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PROGRESS IN ENGINEERING COMPUTATIONAL TECHNOLOGY
Edited by: B.H.V. Topping, C.A. Mota Soares
Multi-Scale Computational Modeling and Simulation
Department of Mechanical Engineering and Energy Processes, Southern Illinois University, Carbondale, United States of America
Y.W. Kwon, "Multi-Scale Computational Modeling and Simulation", in B.H.V. Topping, C.A. Mota Soares, (Editors), "Progress in Engineering Computational Technology", Saxe-Coburg Publications, Stirlingshire, UK, Chapter 7, pp 127-152, 2004. doi:10.4203/csets.12.7
Keywords: multi-scale technique, nanomechanics, atomistic model, molecular dynamics, finite element analysis, composite material.
This paper presents a multi-scale modelling and simulation technique for laminated woven-fabric composite structures, which can connect the nano-scale (i.e. atomic and/or molecular level) to the macro-scale (engineering structure or test coupon level) through proper scale transitions. To achieve the goal, different analysis models are utilized, which include the classical molecular dynamics model, discrete atomic model, smeared continuum model, homogenization or unit-cell model, finite element model, and damage mechanics model. These models are sequentially interconnected to exchange information at two neighbouring levels. Some examples are presented for demonstration of the proposed technique.
To begin with the multi-scale analysis, the Molecular Dynamics (MD) [1,2] or Discrete Atomic Model (DAM)  is applied to atoms and/or molecules that make the composite material. For example, a graphite fiber reinforced polymer composite has carbon atoms and polymer molecules. Carbon nanotubes can be used as fibers as the nanotechnology develops. Using MD or DAM simulation, mechanical properties of the fibers and matrix can be determined. The properties include strength and stiffness of the both materials as well as their interface. Once these properties are obtained and the fiber volume fraction to construct the unidirectional fiber composite is provided, the Fiber-Strand model [4,5] is used to obtain the stiffness of the unidirectional fiber-reinforced composite geometry. The stiffness properties of the unidirectional composite are substituted into the Stand-Fabric model [6-8] along with the geometric data and the overall volume fractions of the fiber and matrix materials. Then, the Stand-Fabric model computes the effective stiffness of the woven-fabric composite, which is used to calculate the laminated composite properties of a laminated composite structure using the Lamination model as the layer information is known. From those previous models, the effective material properties become available for the composite structure. The finite element analysis is performed to the composite structure in order to compute the structural response under the given load, i.e. deformation, strains, stresses, etc. The processes so far complete one forward cycle of the multi-scale analysis. The next set of processes described below is related to the backward cycle of the multi-scale analysis to close the loop of the multi-scale analysis.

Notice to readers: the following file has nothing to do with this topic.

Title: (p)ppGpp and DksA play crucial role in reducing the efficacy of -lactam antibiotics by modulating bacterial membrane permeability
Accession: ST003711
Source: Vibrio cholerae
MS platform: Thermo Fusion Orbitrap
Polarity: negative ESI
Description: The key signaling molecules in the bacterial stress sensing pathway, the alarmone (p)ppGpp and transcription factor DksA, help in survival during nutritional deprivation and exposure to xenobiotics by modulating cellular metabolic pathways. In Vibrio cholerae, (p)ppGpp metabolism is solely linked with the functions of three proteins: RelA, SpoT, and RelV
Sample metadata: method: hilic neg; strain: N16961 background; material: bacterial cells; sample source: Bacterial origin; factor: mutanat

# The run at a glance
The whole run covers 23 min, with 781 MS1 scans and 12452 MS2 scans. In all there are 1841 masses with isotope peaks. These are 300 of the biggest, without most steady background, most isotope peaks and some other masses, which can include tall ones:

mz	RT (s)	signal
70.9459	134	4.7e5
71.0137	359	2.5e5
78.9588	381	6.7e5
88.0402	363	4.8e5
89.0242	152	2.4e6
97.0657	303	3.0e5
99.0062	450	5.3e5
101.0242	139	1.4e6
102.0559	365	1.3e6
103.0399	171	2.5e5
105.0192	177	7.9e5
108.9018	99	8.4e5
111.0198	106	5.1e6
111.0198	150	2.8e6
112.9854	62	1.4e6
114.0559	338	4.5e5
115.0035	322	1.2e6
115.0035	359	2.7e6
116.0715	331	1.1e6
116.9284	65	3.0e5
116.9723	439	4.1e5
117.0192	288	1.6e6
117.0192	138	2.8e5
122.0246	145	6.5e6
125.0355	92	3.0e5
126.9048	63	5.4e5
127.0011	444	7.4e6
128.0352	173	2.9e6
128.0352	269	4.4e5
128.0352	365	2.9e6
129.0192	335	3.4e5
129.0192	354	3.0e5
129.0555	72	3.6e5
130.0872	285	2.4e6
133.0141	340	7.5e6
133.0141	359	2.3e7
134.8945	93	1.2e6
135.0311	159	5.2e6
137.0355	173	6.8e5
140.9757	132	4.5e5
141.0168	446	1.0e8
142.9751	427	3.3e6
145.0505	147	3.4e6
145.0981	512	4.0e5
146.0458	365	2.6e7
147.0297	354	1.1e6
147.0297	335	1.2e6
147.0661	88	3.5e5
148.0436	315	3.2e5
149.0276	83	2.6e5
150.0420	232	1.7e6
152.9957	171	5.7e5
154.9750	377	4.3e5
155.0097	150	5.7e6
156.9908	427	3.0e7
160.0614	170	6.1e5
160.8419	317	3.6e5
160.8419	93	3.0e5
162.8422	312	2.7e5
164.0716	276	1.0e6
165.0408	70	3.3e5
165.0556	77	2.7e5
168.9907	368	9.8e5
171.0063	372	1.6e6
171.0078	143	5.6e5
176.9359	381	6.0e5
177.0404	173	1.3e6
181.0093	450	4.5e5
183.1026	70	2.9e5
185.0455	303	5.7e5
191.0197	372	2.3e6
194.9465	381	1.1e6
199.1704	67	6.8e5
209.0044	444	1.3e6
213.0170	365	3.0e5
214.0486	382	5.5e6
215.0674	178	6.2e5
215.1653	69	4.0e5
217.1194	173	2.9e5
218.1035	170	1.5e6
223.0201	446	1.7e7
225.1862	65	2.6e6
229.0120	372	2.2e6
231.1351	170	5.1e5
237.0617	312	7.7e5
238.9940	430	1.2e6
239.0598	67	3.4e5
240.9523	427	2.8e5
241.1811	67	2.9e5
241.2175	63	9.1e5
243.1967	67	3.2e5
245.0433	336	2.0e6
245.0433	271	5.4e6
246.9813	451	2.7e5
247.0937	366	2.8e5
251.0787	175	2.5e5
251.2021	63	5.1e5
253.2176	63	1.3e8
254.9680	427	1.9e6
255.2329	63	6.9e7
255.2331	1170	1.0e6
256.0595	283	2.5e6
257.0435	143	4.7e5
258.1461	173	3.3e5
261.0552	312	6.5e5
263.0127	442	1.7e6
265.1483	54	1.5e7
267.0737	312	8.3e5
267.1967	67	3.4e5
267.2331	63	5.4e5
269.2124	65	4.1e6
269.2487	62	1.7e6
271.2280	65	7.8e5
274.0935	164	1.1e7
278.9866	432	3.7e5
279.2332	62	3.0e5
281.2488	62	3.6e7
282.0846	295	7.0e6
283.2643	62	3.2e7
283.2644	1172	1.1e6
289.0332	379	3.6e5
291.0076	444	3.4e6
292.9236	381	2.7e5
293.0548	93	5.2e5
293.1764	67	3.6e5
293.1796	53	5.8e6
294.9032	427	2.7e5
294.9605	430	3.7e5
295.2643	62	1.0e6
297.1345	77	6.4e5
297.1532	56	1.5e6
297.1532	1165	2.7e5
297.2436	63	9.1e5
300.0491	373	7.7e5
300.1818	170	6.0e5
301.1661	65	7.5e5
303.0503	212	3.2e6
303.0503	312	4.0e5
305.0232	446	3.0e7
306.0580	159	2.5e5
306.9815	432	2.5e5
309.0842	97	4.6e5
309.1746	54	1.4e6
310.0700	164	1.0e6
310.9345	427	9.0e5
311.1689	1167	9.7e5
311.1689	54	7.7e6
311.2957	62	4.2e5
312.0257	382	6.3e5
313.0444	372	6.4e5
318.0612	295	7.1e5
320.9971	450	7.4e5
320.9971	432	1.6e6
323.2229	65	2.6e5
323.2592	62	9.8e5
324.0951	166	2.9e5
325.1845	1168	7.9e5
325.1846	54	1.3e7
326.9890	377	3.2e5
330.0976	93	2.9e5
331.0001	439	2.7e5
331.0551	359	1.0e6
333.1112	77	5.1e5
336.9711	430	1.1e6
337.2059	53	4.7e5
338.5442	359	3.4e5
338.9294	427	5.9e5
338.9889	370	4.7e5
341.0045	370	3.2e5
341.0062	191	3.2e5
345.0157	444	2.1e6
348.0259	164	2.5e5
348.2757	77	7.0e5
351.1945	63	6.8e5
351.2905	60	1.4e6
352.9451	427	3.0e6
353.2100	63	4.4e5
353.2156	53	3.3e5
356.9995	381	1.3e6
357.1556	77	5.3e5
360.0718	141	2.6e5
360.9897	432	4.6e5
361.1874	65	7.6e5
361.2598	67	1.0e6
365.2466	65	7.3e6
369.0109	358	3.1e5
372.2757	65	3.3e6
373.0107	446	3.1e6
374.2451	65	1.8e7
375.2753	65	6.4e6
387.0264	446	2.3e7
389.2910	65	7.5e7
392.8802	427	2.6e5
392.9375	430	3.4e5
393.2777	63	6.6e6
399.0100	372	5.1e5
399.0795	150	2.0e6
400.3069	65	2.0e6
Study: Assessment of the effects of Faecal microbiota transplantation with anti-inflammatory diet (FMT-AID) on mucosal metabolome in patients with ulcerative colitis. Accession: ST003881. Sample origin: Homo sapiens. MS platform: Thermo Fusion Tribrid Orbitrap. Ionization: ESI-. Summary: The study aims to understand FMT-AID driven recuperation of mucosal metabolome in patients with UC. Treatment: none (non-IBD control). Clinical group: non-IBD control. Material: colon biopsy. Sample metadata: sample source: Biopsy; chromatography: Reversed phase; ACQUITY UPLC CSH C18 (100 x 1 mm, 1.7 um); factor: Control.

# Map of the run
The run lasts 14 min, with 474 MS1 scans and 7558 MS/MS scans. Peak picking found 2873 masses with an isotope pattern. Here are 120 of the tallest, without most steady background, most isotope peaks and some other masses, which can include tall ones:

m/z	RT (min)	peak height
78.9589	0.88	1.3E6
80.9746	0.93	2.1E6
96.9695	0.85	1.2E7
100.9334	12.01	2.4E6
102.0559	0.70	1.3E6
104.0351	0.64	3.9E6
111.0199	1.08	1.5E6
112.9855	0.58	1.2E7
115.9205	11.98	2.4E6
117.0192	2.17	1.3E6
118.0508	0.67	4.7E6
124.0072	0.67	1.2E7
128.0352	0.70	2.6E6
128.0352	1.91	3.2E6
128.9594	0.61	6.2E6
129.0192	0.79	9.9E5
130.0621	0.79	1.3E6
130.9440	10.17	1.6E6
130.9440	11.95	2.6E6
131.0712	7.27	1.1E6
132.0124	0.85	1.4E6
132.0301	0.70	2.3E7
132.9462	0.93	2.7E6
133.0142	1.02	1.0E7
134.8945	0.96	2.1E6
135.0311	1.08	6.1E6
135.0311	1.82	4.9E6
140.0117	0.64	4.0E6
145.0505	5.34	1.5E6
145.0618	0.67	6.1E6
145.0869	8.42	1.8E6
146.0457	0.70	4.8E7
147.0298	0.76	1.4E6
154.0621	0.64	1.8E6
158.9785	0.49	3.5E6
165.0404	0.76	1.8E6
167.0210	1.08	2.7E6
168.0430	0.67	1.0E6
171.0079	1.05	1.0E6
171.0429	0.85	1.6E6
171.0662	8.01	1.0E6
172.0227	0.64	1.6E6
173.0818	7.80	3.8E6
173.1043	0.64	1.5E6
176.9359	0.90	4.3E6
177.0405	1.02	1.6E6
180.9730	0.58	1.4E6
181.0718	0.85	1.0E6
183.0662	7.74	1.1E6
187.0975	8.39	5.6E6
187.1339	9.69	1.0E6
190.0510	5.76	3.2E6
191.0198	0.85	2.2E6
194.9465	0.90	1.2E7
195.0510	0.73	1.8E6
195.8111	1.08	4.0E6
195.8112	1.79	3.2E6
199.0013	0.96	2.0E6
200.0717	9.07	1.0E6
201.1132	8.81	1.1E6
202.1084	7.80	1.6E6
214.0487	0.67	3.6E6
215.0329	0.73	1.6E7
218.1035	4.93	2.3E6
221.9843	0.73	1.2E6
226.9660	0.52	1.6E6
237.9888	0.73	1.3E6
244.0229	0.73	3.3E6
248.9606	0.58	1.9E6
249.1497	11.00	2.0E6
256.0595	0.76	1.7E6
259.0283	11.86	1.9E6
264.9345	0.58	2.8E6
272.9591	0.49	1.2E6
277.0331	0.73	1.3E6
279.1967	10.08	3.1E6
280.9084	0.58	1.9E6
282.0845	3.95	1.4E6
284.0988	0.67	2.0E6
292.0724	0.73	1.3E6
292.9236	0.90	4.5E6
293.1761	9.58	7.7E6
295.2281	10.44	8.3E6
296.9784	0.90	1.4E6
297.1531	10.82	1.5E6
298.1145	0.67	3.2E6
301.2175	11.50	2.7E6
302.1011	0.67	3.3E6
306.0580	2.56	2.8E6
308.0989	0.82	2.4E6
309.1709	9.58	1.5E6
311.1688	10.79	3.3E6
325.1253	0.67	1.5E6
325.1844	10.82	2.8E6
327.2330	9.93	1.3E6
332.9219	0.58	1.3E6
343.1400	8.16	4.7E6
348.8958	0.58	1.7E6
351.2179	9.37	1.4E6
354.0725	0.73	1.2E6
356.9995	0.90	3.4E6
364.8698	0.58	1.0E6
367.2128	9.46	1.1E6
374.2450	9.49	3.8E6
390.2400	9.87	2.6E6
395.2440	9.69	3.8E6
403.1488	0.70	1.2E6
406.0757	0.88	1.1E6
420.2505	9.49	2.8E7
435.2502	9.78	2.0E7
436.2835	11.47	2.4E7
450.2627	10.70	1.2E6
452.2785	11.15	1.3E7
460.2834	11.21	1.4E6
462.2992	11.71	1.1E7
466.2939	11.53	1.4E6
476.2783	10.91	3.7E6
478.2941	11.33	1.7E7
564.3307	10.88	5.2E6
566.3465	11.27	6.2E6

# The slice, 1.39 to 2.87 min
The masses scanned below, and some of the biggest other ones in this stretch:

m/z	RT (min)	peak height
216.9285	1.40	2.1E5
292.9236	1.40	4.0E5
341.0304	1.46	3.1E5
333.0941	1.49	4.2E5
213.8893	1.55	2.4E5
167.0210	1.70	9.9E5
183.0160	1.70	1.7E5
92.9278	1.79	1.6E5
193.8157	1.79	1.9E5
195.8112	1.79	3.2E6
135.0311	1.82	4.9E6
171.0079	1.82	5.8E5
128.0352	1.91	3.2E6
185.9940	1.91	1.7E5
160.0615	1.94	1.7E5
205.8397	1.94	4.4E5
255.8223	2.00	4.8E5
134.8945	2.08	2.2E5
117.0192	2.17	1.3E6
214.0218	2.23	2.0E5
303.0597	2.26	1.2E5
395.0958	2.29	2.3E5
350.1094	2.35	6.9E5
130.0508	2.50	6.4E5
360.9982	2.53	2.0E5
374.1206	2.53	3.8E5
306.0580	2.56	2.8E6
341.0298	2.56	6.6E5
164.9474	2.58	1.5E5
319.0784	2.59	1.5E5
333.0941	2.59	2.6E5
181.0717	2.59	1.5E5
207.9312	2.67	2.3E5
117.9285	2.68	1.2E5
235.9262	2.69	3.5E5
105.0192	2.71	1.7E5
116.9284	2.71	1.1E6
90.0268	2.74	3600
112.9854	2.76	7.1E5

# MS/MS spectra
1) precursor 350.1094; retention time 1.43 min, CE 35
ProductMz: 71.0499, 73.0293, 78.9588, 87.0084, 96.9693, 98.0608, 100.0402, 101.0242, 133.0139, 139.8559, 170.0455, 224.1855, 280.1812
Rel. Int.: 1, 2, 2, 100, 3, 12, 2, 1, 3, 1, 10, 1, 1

The stresses and strains computed using the finite element model are inputted into the Lamination model so as to decompose those values into the stresses and strains at each woven-fabric layer of the composite structure. The latter stresses and strains are utilized in the Strand-Fabric model to calculate stresses and strains at the unidirectional directions. Finally, the stresses and strains at the unidirectional composite level are decomposed into the stresses and strains at the fiber and matrix level using the Fiber-Strand model. Then, the latter stresses and strains are applied to damage mechanics or failure criteria to determine whether there is any damage or failure at the constituent material level, such as fiber breakage, matrix cracking, and/or interface debonding. If there is such localized damage or failure, degraded material properties are computed using the damage mechanics with completion of one cycle of the multi-scale analysis.
Numerical results are presented for various cases of problems, starting from nano-scale analysis of carbon nanotubes to macro-scale analysis of composite plate and shell structures. Each subsection shows different level of analysis in order to verify the model of that level. Predicted results from the present models were compared to previously available experimental data or finite element analysis models which contain the details of the models.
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